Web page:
Building Our Debt-Free Home

Building Our Debt-Free Home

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By Jenny Underwood – We had been married for six years when we became debt-free. Like many couples starting out we had a vehicle loan, a loan for our mobile home, and a few other debts. Honestly, it seemed pretty normal, but we decided after reading some budgeting books that we wanted out. So we scrimped and saved and put everything extra towards paying off our debts. Considering we made about $24,000 a year that was pretty incredible to us. After that milestone, though, we realized we wanted to start a family and our tiny trailer was either going to need a major overhaul or we would need to build a home. That was exciting and scary! 

We began to save our money with the initial idea that we could pay for part of the construction. However, that idea kept presenting itself that we COULD build completely debt-free. So, we started in the winter of 2008-2009 with $13,000 in savings and some faith. We thought that it might take a few years to get in it but were contented with that. Instead, we were in our home by September of 2009, roughly nine months after we started it and it was all paid for! So how did we do it? 

First, we sat down and drew our design up, planning for maximum use of our materials. I have to be frank, it was small but adequate at 900 square feet. We planned to build this portion and move in. Then in a few years, we would build an addition. We started getting bids for our dirt and concrete work. I cannot stress too much that if you can’t do something yourself, you should get multiple bids. Our bids on the concrete went from $1,200-$5,000. In the end, we chose the cheapest one, but in hindsight, I would recommend getting recommendations from people you trust first. Unfortunately, while he did do the job, he didn’t clean up the mess he made and we shoveled frozen dirt from outside of the foundation by wheelbarrow after he left. Another word to the wise; don’t pay until the job is completely finished correctly!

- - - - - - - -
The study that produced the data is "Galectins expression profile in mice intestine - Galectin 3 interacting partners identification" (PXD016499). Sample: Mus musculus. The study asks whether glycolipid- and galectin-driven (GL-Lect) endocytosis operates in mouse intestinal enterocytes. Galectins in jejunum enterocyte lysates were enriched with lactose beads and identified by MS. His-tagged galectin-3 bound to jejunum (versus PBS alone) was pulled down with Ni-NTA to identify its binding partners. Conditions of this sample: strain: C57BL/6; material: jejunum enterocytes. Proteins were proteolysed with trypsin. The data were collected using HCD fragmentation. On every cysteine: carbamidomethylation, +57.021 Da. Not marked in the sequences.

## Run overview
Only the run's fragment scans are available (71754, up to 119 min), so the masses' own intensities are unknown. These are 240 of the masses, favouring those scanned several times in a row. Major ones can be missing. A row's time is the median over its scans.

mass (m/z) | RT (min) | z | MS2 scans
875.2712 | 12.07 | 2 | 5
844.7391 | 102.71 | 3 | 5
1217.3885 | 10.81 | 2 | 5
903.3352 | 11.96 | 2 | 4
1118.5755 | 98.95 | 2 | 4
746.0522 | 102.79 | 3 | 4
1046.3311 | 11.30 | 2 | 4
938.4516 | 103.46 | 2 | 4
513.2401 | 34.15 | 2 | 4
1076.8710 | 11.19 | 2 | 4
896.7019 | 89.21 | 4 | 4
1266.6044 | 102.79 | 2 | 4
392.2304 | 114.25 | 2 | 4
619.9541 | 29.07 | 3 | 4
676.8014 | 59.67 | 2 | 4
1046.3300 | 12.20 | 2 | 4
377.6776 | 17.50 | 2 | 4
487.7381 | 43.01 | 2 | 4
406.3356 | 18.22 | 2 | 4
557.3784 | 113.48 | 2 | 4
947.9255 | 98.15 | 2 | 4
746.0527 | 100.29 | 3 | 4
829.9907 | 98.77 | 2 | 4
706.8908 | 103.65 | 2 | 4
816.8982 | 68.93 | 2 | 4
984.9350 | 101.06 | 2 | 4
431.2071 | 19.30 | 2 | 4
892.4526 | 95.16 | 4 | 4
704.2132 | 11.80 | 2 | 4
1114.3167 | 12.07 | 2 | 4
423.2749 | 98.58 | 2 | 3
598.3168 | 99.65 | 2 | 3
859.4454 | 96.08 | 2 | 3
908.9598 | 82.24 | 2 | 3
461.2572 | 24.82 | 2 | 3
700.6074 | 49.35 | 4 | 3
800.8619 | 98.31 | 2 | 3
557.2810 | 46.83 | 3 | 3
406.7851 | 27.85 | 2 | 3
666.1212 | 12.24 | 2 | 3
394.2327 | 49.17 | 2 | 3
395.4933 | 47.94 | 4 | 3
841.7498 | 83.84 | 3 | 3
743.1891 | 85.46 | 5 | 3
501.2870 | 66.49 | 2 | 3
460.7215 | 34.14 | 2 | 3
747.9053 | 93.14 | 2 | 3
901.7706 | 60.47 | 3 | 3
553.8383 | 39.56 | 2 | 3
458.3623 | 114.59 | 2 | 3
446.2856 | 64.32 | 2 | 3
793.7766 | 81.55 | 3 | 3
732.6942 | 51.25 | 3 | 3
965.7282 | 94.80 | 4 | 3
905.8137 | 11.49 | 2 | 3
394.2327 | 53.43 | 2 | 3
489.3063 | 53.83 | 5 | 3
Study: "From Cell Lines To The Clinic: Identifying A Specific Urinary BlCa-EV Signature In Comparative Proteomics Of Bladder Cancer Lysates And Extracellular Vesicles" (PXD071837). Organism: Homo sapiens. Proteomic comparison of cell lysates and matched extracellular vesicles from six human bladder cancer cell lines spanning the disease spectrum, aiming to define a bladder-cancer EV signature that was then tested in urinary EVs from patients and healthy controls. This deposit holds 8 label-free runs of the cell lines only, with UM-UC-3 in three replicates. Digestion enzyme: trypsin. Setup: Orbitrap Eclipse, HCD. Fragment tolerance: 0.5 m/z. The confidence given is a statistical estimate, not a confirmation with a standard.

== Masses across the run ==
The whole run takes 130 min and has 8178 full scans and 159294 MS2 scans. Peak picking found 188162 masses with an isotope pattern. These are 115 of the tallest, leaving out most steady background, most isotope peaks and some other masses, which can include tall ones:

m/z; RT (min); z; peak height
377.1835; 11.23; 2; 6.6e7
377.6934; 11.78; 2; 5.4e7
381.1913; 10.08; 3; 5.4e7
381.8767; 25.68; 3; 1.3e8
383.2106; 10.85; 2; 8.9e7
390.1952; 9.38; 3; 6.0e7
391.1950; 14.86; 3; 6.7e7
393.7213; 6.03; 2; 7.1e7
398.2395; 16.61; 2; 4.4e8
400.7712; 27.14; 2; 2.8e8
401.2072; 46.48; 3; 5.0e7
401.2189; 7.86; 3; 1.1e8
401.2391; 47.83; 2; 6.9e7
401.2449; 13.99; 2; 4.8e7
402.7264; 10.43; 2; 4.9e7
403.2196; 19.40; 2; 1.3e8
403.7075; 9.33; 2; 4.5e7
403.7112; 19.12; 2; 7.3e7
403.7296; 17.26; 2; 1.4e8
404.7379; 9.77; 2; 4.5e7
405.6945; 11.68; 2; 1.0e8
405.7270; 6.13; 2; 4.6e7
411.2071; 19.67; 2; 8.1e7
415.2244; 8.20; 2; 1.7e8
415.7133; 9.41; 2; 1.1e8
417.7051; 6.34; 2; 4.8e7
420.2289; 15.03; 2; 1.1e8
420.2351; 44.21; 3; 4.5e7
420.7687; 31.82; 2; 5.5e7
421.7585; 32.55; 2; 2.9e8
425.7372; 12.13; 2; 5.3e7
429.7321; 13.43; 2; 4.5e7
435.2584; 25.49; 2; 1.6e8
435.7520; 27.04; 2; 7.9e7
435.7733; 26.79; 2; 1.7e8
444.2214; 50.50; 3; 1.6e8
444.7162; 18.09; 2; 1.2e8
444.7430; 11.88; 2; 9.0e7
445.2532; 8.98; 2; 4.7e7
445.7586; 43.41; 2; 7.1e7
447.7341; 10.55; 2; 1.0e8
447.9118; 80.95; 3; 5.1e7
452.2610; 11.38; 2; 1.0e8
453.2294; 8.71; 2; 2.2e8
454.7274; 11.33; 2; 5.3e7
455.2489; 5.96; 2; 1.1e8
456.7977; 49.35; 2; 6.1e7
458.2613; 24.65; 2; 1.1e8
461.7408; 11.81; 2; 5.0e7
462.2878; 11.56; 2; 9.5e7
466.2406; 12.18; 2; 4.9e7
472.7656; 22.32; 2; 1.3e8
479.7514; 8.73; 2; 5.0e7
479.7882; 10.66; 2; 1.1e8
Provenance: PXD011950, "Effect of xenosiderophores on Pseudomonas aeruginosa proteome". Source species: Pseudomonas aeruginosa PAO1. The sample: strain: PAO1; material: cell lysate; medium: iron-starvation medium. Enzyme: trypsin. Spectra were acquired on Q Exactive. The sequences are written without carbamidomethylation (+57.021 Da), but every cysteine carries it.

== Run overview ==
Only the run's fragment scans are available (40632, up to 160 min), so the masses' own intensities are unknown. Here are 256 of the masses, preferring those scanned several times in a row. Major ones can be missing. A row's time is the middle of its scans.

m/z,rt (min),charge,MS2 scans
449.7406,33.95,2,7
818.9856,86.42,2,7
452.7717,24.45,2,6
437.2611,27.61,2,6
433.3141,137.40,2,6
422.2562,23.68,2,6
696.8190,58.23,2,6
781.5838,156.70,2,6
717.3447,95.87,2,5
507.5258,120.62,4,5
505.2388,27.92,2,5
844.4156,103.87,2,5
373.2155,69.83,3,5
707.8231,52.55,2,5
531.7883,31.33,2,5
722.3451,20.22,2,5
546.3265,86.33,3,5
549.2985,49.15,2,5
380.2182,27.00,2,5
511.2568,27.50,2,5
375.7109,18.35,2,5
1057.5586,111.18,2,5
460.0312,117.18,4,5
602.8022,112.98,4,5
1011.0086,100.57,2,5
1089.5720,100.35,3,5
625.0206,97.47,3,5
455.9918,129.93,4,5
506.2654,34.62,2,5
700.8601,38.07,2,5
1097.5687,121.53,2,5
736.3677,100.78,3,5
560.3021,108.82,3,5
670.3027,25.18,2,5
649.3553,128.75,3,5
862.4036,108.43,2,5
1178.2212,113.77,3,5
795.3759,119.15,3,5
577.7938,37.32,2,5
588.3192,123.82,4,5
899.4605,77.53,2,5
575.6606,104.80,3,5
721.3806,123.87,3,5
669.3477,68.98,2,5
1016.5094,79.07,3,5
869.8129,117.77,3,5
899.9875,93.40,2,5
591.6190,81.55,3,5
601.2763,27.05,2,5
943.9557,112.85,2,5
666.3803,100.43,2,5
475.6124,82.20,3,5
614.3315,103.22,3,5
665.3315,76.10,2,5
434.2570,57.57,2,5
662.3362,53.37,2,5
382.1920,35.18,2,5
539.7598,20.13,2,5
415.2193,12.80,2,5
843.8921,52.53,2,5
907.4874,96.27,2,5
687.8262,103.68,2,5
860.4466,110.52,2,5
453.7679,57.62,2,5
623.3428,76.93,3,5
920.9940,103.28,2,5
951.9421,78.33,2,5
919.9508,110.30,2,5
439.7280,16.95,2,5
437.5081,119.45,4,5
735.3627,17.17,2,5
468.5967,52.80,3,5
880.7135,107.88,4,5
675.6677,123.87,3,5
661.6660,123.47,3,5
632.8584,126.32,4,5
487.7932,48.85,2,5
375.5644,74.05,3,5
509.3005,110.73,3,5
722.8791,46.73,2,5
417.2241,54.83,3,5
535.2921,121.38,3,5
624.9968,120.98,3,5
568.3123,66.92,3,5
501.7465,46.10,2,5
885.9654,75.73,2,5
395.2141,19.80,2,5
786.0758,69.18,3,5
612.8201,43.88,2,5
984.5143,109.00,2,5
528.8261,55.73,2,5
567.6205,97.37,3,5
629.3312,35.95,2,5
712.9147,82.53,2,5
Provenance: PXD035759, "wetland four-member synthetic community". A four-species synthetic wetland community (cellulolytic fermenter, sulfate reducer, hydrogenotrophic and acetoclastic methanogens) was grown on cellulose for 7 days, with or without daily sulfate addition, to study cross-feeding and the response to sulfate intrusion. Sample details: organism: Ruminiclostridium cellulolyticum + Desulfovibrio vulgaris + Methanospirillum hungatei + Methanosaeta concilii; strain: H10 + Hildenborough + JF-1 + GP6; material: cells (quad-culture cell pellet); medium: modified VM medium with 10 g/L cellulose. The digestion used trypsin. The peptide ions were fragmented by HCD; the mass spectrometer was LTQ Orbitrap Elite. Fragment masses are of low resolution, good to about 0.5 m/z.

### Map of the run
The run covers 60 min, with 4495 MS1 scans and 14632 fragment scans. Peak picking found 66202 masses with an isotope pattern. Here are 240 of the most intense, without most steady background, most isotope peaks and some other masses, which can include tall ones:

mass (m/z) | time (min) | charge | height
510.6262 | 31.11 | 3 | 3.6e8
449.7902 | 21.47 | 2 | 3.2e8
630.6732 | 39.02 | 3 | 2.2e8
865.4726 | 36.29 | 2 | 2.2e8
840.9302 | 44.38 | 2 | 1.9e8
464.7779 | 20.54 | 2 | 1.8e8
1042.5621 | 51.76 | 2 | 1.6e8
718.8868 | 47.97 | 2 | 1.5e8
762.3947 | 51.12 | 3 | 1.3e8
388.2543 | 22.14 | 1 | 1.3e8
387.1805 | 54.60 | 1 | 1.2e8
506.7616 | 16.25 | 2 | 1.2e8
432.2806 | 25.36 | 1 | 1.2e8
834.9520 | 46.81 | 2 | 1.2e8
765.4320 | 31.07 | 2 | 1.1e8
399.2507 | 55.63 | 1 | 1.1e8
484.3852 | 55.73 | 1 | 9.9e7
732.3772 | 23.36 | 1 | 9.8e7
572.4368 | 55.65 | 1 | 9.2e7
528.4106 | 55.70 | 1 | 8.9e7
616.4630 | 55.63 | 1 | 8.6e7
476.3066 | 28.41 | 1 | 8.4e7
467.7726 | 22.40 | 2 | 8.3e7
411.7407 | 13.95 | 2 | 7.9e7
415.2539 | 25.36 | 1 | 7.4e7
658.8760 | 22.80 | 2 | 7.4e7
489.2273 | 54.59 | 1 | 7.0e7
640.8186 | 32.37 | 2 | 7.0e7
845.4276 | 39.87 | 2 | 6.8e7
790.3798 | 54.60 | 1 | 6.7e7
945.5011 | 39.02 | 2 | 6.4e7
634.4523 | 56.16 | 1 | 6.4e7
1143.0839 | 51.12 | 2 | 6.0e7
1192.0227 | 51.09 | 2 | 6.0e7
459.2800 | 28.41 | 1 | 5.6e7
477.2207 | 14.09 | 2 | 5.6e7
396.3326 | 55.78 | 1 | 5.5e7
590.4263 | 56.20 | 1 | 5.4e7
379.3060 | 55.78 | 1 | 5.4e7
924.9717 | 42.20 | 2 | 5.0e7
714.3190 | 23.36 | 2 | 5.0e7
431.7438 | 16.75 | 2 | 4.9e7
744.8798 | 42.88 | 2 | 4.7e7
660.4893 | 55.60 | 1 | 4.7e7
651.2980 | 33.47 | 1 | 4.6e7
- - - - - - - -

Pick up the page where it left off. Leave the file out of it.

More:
One thing we found out quickly was that our labor was the cheapest so we learned to do almost every job there was. My brother-in-law showed my husband how to lay bricks and though we paid him to get us started, we finished the rest ourselves, saving hundreds. Following this, we taught ourselves how to roof, install plumbing, wiring, and finish work which included sheetrock, laying tile, and boxcar siding. 

My husband did hire the roughing-in and there again the multiple bids were a blessing. This time they ranged from $12,000 and four weeks to $2,000 and one week or less. Since the lower bid came highly recommended, we chose them. If we had been forced to accept the higher bid, we simply couldn’t have swung the cost. In fact, after receiving that bid, my husband had decided we’d just have to do the work ourselves. But this lower bid turned out amazing! They did it in a little over a day and even cleaned up their sawdust! It was incredible.